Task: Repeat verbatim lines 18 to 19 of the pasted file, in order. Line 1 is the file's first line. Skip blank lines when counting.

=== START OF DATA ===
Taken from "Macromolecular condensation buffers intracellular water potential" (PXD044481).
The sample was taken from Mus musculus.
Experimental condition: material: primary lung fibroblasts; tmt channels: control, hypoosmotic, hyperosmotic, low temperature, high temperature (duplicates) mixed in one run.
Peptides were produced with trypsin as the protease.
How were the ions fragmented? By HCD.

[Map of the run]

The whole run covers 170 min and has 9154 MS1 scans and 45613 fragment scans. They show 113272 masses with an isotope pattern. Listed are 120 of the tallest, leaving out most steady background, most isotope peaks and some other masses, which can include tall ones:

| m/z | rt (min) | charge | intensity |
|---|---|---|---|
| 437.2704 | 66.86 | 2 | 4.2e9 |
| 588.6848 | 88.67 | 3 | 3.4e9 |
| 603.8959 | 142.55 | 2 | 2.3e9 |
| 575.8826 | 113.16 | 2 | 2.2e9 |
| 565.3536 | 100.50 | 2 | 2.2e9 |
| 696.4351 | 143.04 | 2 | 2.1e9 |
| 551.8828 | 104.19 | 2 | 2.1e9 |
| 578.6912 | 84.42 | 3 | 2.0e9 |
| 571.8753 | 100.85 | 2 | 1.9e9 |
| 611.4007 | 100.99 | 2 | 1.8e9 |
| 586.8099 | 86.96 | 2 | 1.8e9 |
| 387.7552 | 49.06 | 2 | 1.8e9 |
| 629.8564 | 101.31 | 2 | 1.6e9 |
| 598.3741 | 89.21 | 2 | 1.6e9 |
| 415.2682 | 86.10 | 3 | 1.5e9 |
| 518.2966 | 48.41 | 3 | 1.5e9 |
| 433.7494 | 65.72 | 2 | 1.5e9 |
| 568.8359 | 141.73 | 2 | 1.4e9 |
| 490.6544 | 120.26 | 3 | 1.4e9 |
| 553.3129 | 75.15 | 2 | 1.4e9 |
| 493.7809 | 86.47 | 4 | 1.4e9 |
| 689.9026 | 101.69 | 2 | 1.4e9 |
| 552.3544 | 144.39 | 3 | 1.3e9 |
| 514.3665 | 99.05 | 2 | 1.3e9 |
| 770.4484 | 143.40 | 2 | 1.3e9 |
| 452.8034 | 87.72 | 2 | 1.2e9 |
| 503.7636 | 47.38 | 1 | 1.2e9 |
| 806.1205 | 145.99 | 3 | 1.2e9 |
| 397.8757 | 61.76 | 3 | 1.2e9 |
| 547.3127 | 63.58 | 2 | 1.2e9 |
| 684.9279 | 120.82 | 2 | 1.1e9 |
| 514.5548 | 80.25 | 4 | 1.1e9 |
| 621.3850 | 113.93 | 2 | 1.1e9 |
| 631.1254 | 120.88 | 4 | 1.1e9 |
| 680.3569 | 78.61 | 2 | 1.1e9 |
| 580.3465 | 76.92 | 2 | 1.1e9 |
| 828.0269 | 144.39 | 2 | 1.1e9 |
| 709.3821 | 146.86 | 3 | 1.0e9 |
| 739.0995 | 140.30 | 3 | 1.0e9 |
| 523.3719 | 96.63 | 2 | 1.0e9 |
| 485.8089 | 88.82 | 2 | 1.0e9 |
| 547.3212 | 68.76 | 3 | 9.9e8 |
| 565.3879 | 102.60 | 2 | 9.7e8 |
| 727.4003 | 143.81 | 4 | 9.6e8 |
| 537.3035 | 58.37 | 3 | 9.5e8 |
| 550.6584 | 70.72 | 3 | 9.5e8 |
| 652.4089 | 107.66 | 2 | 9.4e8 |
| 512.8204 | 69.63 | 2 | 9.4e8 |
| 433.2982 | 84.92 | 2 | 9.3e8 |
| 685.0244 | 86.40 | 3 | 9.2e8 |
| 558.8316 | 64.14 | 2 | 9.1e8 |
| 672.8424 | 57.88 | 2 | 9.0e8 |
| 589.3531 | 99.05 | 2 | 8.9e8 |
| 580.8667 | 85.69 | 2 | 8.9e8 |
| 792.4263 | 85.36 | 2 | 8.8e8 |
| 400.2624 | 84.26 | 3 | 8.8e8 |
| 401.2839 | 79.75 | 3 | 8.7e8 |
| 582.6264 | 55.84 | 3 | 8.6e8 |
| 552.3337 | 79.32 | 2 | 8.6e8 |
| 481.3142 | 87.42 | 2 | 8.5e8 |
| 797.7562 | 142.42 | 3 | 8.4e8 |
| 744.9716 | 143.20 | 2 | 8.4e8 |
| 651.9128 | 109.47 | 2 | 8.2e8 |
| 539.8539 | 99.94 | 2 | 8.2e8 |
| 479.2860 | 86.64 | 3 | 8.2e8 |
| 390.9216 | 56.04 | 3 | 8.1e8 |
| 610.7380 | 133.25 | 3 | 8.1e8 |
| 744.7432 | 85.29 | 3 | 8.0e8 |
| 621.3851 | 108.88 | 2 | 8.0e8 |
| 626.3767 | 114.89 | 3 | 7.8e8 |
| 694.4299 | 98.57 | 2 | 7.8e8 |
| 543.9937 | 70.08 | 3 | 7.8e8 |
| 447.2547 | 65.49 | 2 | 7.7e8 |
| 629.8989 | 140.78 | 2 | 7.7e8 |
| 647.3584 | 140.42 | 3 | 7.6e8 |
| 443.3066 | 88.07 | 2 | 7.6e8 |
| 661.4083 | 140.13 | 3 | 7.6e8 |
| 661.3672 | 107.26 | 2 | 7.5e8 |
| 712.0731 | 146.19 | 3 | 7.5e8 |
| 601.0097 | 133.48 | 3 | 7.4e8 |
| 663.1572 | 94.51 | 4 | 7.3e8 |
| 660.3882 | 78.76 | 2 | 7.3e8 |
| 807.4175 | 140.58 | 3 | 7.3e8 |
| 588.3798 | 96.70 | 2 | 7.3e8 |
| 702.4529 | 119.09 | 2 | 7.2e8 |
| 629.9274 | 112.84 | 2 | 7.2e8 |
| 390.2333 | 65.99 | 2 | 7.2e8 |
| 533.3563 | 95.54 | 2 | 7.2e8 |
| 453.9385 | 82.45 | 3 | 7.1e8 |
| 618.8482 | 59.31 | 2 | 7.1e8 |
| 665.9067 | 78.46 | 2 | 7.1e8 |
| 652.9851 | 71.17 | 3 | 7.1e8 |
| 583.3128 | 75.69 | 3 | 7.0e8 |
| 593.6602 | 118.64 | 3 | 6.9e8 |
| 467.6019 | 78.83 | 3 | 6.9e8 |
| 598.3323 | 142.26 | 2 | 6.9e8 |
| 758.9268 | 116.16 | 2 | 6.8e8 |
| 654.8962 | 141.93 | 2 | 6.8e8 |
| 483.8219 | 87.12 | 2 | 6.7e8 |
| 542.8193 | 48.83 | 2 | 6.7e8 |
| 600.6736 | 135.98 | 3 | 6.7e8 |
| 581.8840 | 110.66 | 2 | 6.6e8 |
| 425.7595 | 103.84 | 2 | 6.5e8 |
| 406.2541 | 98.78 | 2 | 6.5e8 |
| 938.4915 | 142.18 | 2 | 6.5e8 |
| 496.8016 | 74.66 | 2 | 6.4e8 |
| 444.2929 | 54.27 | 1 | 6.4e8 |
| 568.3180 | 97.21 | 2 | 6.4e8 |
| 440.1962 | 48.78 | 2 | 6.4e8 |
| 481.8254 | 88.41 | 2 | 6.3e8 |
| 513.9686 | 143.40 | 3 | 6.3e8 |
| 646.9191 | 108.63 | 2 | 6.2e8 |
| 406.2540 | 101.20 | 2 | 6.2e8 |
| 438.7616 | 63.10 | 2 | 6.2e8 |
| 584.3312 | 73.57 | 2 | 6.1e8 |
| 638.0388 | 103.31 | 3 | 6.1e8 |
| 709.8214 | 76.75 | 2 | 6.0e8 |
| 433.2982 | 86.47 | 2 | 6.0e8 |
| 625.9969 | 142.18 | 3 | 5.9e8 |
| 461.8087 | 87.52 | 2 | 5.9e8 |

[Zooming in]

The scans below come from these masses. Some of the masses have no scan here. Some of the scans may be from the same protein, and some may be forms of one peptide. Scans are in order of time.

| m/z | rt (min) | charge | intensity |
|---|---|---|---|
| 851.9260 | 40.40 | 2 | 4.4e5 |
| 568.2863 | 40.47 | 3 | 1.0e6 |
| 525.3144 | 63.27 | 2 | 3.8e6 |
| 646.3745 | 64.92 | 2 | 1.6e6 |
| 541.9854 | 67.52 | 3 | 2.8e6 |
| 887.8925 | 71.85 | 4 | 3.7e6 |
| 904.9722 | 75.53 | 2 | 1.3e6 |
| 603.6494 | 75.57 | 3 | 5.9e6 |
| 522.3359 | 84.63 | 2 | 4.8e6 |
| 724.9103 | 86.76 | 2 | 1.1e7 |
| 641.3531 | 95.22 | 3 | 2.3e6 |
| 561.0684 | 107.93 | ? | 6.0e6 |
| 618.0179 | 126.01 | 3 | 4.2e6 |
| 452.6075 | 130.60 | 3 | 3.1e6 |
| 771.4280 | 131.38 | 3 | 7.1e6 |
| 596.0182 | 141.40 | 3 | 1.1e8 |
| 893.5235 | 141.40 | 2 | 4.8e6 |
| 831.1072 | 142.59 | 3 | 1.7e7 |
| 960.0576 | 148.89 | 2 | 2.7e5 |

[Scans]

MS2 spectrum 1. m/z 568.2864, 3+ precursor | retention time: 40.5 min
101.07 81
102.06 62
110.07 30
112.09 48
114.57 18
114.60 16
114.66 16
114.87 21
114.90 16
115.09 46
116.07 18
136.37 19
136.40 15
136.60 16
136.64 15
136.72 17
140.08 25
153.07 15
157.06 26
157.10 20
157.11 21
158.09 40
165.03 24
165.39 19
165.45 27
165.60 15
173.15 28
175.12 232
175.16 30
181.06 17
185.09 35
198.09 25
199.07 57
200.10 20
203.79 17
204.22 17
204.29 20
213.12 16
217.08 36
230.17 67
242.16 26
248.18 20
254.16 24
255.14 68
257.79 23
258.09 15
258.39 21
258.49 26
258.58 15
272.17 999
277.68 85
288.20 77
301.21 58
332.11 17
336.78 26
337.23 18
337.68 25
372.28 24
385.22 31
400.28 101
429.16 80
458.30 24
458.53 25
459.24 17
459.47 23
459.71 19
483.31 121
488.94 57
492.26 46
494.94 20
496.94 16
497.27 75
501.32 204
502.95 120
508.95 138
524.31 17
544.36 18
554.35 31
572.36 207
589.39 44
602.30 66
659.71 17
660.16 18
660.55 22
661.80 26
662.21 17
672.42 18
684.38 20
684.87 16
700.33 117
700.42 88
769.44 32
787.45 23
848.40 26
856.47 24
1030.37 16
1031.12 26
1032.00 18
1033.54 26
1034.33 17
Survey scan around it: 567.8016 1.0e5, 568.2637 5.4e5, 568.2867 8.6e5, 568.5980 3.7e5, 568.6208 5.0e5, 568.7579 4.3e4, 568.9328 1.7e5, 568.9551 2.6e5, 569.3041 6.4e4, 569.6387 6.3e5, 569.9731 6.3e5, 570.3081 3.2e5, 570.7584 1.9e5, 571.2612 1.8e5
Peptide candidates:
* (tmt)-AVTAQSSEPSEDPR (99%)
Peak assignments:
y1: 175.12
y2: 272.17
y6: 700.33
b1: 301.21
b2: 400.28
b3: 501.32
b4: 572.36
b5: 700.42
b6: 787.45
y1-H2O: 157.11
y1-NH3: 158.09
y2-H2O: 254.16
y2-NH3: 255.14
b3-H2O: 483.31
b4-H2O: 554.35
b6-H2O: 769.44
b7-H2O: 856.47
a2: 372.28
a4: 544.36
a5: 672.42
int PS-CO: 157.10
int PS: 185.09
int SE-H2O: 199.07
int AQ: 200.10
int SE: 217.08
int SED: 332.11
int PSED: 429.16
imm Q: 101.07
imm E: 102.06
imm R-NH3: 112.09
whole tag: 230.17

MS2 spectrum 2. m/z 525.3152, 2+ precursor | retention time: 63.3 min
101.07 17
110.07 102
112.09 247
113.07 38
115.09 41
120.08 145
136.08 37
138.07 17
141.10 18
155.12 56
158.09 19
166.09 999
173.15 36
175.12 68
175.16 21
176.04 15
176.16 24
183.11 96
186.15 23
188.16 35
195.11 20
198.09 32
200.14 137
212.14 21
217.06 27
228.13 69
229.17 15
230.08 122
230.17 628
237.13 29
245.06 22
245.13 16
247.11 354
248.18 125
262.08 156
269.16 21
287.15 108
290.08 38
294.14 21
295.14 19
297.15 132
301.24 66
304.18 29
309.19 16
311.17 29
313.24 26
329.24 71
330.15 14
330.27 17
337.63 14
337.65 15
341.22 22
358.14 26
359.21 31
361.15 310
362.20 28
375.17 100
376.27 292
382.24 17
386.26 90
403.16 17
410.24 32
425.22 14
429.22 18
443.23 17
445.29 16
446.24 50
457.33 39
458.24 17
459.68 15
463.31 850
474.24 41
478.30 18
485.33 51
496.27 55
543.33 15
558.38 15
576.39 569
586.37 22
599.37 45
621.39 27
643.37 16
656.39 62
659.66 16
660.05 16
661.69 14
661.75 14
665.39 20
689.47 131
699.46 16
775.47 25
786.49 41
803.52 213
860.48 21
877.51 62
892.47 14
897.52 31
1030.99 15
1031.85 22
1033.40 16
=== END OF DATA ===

| 571.8753 | 100.85 | 2 | 1.9e9 |
| 611.4007 | 100.99 | 2 | 1.8e9 |